Silicon Labs Joins EEMBC Working Group
Feb 05, 2013 (Close-Up Media via COMTEX) --
The Embedded Microprocessor Benchmark Consortium (EEMBC) announced that Silicon Laboratories Inc., a provider of analog-intensive, mixed-signal ICs, has joined the consortium's working group developing a benchmark for ultra-low power microcontrollers (MCUs).
According to a release, this working group is a subset of the EEMBC Automotive/Industrial subcommittee, which is also developing benchmarks that target low-power automotive applications. Silicon Labs' membership in EEMBC will allow the company to use these benchmarks, as well as EEMBC CoreMark, to validate and publicize the performance of its ultra-low-power mixed-signal microcontroller products.
EEMBC was formed in 1997 to develop meaningful performance benchmarks for the hardware and software used in embedded systems. EEMBC benchmarks help ensure predictable performance of embedded processors and systems in a range of applications and disciplines. In addition to the benchmarks currently in development, the Automotive/Industrial subcommittee supports the industry-standard benchmark suite called AutoBench, currently in use within thousands of companies and universities worldwide.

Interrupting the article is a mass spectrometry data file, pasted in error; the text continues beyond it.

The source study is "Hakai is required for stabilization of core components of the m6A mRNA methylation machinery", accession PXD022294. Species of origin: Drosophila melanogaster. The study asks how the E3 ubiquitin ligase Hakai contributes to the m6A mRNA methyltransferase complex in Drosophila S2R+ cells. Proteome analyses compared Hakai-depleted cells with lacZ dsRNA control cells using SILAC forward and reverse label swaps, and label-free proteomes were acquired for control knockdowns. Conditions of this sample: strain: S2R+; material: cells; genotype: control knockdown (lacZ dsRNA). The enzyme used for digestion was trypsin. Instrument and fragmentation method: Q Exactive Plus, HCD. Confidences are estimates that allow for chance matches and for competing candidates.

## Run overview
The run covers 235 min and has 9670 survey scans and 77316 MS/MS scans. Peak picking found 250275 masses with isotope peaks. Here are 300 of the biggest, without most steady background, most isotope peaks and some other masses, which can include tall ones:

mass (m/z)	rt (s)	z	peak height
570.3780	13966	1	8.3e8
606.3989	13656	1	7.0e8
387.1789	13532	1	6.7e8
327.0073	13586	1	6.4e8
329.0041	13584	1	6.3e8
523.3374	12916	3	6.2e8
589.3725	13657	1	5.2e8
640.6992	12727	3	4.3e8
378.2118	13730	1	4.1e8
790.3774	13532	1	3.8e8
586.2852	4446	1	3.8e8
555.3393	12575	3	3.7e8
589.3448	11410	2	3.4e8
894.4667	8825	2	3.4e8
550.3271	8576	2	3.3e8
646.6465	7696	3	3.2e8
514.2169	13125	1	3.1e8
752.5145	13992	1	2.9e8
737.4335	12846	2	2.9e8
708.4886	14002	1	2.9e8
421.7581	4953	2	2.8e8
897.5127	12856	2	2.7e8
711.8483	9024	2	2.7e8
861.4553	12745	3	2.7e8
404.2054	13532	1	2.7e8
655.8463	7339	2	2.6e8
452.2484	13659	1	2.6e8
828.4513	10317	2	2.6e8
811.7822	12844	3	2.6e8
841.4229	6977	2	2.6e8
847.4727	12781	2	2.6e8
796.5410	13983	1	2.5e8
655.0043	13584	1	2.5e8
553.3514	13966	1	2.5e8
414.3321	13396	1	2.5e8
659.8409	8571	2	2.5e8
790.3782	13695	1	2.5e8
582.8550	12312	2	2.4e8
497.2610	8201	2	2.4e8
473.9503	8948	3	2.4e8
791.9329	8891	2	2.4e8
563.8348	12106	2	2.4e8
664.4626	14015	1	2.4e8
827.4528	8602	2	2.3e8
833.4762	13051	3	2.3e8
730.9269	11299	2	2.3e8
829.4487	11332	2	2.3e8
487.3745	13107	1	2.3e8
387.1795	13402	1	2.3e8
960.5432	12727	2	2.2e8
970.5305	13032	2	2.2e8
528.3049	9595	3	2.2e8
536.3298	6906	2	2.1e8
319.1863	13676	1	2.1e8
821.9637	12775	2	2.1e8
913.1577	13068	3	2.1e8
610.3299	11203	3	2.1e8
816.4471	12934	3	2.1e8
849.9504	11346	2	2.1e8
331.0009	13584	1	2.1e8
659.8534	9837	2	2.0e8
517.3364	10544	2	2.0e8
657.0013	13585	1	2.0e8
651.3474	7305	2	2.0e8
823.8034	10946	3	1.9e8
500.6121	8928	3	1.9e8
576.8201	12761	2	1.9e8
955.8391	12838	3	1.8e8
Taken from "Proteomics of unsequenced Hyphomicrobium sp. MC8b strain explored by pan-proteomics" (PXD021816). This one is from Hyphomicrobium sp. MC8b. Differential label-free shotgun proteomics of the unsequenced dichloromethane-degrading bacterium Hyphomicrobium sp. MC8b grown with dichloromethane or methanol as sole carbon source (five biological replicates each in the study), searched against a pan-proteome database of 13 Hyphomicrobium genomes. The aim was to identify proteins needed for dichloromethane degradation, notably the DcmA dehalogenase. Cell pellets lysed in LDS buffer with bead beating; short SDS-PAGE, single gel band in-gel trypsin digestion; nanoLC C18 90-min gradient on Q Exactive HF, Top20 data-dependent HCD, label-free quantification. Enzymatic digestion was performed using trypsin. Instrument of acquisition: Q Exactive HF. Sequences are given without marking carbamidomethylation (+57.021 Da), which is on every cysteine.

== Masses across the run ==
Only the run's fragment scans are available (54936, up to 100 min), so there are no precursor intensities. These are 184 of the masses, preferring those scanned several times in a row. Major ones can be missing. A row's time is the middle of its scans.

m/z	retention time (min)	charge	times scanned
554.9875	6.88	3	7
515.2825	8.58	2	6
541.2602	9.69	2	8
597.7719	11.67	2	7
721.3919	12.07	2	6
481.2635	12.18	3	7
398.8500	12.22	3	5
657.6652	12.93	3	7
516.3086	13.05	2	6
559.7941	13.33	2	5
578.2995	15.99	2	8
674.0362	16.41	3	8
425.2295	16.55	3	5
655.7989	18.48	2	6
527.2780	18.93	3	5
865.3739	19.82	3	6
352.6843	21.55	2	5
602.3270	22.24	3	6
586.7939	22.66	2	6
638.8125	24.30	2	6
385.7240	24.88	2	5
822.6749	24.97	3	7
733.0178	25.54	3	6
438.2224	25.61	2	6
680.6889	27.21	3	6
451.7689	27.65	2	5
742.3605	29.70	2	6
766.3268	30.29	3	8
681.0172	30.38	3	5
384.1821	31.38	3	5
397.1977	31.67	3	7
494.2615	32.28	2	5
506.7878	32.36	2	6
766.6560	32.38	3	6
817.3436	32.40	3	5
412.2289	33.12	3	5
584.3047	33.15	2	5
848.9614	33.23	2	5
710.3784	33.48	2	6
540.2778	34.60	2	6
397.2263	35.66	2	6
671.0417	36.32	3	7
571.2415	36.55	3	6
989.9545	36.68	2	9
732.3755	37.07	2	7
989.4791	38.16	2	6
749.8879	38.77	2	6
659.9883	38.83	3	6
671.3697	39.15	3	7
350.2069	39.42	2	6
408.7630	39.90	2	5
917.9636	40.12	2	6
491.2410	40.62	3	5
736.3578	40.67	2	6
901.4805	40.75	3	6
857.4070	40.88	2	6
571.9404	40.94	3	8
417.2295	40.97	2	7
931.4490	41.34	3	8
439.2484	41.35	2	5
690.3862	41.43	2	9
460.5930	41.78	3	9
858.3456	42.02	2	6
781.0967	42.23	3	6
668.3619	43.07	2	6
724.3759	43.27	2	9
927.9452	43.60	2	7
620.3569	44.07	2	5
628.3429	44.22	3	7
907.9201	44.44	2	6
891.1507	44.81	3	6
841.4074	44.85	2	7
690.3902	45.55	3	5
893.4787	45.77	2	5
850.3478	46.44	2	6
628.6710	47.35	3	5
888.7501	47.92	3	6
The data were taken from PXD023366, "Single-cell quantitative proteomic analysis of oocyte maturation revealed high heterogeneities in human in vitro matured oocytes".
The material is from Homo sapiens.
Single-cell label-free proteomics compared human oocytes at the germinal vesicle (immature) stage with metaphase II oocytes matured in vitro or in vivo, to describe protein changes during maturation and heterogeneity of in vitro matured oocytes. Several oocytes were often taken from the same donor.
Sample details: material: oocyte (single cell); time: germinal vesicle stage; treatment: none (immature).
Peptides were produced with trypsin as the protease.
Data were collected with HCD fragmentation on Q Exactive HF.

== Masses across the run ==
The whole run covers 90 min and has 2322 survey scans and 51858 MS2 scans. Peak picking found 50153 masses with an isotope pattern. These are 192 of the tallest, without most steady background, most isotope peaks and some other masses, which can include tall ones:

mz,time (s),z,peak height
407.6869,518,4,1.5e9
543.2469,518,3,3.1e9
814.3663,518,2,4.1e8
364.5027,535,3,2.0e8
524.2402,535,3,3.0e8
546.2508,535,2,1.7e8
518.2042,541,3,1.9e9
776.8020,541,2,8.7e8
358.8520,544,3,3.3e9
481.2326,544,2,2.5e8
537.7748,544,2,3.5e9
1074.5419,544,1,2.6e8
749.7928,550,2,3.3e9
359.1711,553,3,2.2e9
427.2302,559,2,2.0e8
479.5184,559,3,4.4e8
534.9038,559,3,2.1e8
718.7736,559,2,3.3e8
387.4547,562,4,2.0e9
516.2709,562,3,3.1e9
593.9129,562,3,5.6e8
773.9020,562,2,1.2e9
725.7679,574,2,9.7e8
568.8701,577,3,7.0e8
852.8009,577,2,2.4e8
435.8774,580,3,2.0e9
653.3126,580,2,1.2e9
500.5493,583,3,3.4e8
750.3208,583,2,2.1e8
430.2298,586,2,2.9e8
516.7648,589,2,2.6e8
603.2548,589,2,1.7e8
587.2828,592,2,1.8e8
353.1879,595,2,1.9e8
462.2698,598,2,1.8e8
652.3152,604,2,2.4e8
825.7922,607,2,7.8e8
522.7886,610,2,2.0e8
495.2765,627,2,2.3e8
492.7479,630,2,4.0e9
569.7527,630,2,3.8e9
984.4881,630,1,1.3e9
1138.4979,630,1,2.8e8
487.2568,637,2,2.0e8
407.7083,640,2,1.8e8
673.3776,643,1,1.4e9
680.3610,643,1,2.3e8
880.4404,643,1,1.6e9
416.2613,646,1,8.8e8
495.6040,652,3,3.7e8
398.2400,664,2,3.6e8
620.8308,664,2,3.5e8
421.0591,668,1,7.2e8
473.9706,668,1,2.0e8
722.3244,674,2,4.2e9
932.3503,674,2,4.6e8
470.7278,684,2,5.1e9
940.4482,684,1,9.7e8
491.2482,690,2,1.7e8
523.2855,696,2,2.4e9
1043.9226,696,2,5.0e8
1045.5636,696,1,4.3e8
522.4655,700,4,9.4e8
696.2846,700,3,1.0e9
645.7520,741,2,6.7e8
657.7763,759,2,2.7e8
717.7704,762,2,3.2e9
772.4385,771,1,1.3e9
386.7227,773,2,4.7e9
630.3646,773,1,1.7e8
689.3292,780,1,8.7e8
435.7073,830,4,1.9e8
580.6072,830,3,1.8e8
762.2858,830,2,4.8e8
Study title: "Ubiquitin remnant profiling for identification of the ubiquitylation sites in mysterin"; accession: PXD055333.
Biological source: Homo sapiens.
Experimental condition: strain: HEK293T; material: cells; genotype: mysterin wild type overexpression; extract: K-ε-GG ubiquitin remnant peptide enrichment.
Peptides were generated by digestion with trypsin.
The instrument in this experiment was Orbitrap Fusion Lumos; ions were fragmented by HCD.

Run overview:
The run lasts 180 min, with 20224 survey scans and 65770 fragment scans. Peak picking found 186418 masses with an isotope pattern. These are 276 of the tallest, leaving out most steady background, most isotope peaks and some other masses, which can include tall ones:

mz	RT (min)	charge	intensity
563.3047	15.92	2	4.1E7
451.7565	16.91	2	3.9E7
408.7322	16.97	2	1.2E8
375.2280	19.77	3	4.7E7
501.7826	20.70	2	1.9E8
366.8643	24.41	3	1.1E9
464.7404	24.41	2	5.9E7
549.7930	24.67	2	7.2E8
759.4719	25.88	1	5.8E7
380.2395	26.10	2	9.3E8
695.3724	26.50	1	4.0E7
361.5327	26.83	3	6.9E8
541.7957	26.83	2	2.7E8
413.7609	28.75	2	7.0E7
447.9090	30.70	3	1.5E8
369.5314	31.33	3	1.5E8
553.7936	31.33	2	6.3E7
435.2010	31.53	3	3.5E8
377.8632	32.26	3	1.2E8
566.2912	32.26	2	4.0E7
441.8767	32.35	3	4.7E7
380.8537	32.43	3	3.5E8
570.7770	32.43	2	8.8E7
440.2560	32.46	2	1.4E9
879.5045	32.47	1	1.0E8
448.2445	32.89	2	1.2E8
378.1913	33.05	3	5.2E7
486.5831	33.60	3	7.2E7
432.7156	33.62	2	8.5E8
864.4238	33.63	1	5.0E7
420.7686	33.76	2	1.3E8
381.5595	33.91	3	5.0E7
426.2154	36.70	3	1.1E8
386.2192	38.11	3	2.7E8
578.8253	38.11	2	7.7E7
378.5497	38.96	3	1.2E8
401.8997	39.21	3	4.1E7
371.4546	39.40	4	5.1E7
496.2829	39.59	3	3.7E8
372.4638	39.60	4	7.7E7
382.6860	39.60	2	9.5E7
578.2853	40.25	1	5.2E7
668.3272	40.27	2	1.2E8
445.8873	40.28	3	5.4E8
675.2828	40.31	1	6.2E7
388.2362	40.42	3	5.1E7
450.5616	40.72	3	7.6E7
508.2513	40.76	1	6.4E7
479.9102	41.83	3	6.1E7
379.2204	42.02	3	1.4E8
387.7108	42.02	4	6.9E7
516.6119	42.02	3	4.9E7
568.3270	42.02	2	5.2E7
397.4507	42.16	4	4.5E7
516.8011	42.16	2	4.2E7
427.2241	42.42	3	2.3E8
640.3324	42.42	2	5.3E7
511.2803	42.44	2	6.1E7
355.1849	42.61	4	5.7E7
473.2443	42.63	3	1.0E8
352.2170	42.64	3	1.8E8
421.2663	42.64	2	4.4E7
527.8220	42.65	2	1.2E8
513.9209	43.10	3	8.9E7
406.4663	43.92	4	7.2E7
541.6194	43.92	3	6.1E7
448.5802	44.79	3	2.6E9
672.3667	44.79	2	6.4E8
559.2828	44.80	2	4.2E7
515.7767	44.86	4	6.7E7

"Silicon Labs has established itself as an innovator in ultra-low-power 32-bit microcontroller technology with its Precision32 mixed-signal MCU family based on ARM Cortex-M3 processor," said Markus Levy, EEMBC President. "Silicon Labs is a valuable addition to the EEMBC ultra-low-power MCU working group, offering expertise in a variety of energy-saving techniques, architectures and tools that enable developers to optimize their power-sensitive embedded designs."
"We look forward to helping the EEMBC working group develop a new benchmark that will advance chip- and system-level energy efficiency for the embedded industry," said Diwakar Vishakhadatta, vice president and general manager of Silicon Labs' Embedded Systems business. "The path to ultra-low power begins with MCU architectural innovation, and the next critical step is to provide developers with sophisticated software tools and benchmarks that will enable them to achieve unprecedented power savings."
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